English | Filipino

My parents met in London, and we've lived there all my life, my Dad is from London, and my Mum is from the Philippines. I always tick 'Mixed, White and Asian' on the forms. So many forms! I'd consider myself English though. Most people accept that without comment, but I've had a few people challenge me about it. I don't see why 'Englishness' has to be inherently White though. I think my parents have always spoken to me about my mixed heritage, though I know there definitely weren't any mixed-race children in the books my mum read to me as a child. Because I grew up in London, it meant that there were lots of other mixed-raced people where I lived. Coming to Oxford was a bit of a shock!

It meant lots of different foods growing up as a kid. I can remember being very little and my Mum teaching me to eat rice with my hands. My Dad had to teach me how to use a knife and fork a little later, so that I could use them at school. My mum speaks three languages, and I only share one with her. I sometimes wonder how much more I'd learn from her if I also spoke Tagalog.

Learning how to wear make-up that suits me has been difficult! I can remember thinking as a teenager that I could never wear red lipstick, that it must be something that only pale-skinned people could wear. That sounds really stupid to me now, but my Mum prefers pink and brown lipsticks! So, I'd never really seen anyone like me in a bright red lip. I had quite a huge light-bulb moment about it actually, I went to a party when I was 16 or so, and met a girl with skin like mine, wearing a brilliant shade of red. I didn't know her, so it took courage for me to ask her about it. Never looked back, I own so many red lipsticks now!

Because I'm half-English, I think that sometimes a bit of White privilege rubs off on me! I'm aware that on paper, or over the phone, a lot of people assume that I'm White, sometimes I still catch someone's surprise when I turn up at a job interview! Sometimes, when meeting someone new for the first time, I make sure to send them a link to my LinkedIn or Twitter or something. Somewhere on the internet where they can see my face, to undercut their potential surprise. I have mixed feelings about doing this, it's easier for me to not have to witness them trying to be polite about the fact that they assumed I'd be White, but at the same time, why should I try and make this realisation a more comfortable experience for them?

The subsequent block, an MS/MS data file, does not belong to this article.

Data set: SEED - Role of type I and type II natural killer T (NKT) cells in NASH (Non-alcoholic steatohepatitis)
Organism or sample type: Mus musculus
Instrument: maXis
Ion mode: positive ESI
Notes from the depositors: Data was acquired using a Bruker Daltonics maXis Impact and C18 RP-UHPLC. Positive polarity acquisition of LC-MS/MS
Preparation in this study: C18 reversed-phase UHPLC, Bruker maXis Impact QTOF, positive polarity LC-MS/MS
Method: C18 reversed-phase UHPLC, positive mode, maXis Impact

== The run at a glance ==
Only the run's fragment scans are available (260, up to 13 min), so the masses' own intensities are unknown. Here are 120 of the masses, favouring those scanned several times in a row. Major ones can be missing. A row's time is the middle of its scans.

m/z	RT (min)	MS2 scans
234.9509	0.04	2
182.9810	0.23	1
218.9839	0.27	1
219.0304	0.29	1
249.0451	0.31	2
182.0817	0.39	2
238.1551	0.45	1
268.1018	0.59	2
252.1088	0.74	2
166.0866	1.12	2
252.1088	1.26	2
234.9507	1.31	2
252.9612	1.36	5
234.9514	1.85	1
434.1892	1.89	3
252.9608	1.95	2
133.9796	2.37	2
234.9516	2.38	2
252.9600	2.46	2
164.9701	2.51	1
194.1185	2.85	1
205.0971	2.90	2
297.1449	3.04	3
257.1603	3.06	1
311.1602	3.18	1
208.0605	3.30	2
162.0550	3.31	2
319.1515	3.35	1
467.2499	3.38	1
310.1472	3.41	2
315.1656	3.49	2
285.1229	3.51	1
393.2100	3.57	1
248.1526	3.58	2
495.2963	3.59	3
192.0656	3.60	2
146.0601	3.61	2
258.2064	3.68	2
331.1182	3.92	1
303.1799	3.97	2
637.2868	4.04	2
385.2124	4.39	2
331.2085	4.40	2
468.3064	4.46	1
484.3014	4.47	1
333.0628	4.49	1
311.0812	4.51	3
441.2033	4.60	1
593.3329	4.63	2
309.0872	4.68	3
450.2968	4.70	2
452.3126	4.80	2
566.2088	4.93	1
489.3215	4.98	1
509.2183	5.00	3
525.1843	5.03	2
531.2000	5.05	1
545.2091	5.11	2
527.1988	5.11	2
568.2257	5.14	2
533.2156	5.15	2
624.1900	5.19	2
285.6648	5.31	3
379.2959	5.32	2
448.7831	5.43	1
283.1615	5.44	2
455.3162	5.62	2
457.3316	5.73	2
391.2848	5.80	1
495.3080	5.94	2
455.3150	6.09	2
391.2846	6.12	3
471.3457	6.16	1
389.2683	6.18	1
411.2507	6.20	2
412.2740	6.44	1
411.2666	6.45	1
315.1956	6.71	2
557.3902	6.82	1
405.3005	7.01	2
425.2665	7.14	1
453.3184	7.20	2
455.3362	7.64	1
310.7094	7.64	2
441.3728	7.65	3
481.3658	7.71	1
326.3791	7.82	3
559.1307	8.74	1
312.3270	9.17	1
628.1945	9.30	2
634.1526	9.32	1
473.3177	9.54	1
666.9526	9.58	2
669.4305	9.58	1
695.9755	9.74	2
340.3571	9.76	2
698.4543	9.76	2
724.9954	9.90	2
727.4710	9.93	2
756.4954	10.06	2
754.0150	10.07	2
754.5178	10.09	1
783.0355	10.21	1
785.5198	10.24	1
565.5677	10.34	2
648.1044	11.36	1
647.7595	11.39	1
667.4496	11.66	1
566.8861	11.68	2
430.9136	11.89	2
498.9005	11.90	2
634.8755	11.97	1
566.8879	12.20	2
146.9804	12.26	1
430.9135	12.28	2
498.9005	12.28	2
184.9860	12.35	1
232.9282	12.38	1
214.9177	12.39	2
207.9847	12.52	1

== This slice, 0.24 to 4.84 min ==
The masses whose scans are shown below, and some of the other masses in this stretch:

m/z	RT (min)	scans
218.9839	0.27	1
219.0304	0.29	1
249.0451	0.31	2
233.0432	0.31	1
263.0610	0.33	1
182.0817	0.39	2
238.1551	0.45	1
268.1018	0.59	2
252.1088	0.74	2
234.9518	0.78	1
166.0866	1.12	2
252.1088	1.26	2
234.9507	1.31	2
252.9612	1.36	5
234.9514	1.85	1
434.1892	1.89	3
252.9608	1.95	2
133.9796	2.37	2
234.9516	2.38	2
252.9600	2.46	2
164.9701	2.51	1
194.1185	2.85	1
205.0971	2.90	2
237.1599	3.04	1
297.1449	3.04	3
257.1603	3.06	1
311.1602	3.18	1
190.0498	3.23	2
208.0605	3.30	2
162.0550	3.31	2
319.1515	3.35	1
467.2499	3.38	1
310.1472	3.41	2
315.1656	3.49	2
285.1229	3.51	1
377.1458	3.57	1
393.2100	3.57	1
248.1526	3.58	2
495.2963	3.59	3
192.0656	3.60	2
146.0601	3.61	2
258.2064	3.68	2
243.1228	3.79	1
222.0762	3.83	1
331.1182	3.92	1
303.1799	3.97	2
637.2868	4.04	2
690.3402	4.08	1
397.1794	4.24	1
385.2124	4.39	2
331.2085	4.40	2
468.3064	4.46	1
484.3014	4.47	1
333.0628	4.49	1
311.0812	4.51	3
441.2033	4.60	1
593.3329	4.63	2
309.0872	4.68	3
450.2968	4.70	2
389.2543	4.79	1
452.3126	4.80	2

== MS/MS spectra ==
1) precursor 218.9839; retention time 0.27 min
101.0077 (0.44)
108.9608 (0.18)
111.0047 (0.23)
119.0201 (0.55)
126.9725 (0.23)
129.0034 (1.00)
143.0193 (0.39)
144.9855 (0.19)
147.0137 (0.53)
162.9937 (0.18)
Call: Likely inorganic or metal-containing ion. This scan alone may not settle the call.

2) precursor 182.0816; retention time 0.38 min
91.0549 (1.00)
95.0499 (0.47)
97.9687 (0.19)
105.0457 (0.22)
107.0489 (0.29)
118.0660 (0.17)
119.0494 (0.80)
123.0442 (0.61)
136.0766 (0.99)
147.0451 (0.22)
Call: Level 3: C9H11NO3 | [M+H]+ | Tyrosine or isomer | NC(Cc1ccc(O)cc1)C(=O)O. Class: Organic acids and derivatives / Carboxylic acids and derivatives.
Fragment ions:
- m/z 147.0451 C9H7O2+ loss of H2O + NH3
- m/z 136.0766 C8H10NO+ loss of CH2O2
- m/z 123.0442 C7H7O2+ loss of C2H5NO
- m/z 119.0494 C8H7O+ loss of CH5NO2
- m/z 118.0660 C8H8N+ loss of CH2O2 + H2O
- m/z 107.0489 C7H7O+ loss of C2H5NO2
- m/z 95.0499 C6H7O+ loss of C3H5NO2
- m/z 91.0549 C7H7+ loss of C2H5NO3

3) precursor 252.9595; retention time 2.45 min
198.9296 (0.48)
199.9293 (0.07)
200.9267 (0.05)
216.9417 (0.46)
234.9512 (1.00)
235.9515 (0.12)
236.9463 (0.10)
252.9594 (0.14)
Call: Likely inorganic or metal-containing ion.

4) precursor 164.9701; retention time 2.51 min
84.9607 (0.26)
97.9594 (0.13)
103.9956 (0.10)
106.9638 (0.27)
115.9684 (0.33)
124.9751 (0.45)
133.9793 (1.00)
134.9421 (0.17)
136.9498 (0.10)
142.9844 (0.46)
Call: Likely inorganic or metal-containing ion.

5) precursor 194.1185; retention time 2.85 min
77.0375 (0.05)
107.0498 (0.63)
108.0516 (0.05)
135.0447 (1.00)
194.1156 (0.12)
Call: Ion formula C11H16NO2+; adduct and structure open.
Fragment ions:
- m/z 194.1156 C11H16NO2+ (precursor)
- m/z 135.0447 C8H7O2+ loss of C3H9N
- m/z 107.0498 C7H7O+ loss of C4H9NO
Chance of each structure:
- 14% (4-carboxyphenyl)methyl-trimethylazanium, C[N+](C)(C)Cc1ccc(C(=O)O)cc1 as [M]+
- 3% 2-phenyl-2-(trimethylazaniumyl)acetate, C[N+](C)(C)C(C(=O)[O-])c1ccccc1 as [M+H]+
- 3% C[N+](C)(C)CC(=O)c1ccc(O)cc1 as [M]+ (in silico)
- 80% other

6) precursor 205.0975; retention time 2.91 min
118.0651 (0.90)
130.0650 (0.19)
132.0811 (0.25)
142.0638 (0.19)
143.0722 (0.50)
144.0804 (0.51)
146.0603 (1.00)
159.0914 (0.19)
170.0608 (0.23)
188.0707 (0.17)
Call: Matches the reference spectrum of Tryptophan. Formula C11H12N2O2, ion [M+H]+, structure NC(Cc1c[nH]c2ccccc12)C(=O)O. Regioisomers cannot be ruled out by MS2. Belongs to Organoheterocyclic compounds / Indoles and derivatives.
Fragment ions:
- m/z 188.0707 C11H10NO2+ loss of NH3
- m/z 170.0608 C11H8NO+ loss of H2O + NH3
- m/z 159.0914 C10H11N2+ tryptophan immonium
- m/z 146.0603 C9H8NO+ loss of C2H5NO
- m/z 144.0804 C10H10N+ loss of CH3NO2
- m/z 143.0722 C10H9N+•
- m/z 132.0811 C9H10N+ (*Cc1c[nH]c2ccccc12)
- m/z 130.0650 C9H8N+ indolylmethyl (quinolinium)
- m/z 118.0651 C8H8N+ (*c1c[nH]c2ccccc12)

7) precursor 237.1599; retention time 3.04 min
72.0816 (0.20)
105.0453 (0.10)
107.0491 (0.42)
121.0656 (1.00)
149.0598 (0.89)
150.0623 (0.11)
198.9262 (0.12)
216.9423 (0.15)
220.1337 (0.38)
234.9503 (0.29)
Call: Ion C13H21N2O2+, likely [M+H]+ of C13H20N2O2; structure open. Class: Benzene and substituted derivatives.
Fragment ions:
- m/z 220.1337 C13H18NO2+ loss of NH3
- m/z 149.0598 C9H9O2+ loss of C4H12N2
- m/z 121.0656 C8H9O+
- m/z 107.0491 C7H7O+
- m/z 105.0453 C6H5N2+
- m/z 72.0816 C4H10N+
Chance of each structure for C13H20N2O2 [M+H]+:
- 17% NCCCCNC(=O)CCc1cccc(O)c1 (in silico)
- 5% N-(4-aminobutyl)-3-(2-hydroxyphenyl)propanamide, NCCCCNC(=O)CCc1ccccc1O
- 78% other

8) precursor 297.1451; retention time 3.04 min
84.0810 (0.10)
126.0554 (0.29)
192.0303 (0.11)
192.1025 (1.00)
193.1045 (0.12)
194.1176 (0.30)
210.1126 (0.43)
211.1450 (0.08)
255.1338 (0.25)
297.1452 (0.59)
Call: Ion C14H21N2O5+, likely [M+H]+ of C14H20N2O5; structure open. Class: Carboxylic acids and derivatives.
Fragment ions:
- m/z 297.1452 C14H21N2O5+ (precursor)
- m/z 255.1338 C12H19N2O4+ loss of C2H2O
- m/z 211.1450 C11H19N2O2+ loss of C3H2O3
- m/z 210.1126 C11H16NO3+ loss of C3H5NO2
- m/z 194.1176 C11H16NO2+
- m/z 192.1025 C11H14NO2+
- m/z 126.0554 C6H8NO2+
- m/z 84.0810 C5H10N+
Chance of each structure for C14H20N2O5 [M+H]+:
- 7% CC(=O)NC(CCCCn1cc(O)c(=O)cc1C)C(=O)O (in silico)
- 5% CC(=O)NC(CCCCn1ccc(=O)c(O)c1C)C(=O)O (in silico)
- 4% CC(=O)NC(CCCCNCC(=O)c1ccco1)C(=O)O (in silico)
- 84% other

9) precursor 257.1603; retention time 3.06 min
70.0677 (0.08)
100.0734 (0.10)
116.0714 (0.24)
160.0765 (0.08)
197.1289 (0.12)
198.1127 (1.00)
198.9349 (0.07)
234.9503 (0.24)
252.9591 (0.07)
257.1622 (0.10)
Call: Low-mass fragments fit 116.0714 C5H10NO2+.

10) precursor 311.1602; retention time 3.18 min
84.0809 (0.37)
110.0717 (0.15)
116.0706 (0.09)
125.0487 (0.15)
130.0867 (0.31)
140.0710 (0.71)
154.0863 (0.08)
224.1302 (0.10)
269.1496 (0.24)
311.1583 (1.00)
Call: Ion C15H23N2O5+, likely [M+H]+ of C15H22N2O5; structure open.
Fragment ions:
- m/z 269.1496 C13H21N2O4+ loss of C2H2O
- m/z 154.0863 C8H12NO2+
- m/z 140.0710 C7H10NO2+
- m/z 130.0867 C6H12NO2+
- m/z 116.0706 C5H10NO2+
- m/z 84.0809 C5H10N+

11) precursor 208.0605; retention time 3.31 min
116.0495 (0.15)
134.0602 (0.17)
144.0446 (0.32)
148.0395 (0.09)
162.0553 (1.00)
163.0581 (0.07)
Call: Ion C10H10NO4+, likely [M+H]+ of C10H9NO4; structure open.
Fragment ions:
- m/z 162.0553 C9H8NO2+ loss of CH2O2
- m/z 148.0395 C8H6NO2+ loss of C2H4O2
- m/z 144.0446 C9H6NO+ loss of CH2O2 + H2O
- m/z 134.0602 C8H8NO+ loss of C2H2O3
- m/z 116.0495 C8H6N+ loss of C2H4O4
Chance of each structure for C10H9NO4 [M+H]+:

I've been at Oxford a long time, 6 years! I'm doing a DPhil now. I thought it'd be really posh, and yes, White. I wondered if I'd ever be mistaken for a tourist. I can remember looking at my matriculation photo with my Dad after it arrived. We counted all the non-White faces and compared it to a secondary-school photo, a South London comp! There was no contest.

I have experienced casual racism while at Oxford, I've had people turn me down after I've asked them out by saying they ‘don't like Asian girls’. I've had people at college events ask me ‘Where are you really from?’, and I've even had people crack racist jokes in front of me, expecting me (me!) to laugh. One time, in the common room, someone thought they'd provoke the room by making a racist joke, no one laughed, but no one said anything either. At the time, I didn't see why it was down to me, the only person of colour in the room, to say something. It actually took me a while to report it, but I'm glad I did. I was so done with the whole thing by the end, I can remember saying to another mixed-raced friend, ‘How many degrees do you need to not be racist?!’. The answer is always more than you think, apparently this happened while I was a grad student, not an undergrad. I decided to say something in the end because I realised that while I had a large support network in Oxford, both inside and outside of college, not everyone else would. It was affirming to have my friends back me up too. I needed it! Unlike everyone else in the common room that day, by reporting it I had to do the emotional (and bureaucratic!) labour for a long time afterwards. I don't even know if most of them remember it. Maybe they're reading this now, thinking it doesn't apply to them!

Oxford can be welcoming and inclusive, but only thanks to the work of a lot of students and staff who make the effort to make Oxford a more inclusive place. I hope I am one of them! I've definitely become more race-conscious since coming to university, definitely. It's in part because the university is much less diverse than the Big Smoke, but also because I've taken the time to think more about it! Education! I feel as though I should be taking part in the race conversation more! I'm a mixed-raced working class woman doing a doctorate - I should definitely be making more noise about it. Oxford’s Mixed Heritage Society has definitely provided me with a sense of community and belonging at Oxford.

In the context of the University of Oxford, we hope our names; faces and stories will emphasise that there is a place for everyone at Oxford. According to last year’s admissions data, 700 Oxford undergraduates identify as mixed. In 2016, BAME students accounted for 15.9% of the undergraduate intake. Oxford is diversifying, albeit slowly. We hope to empower mixed heritage students at Oxford and foster a community where they can safely share their own opinions, experiences and stories.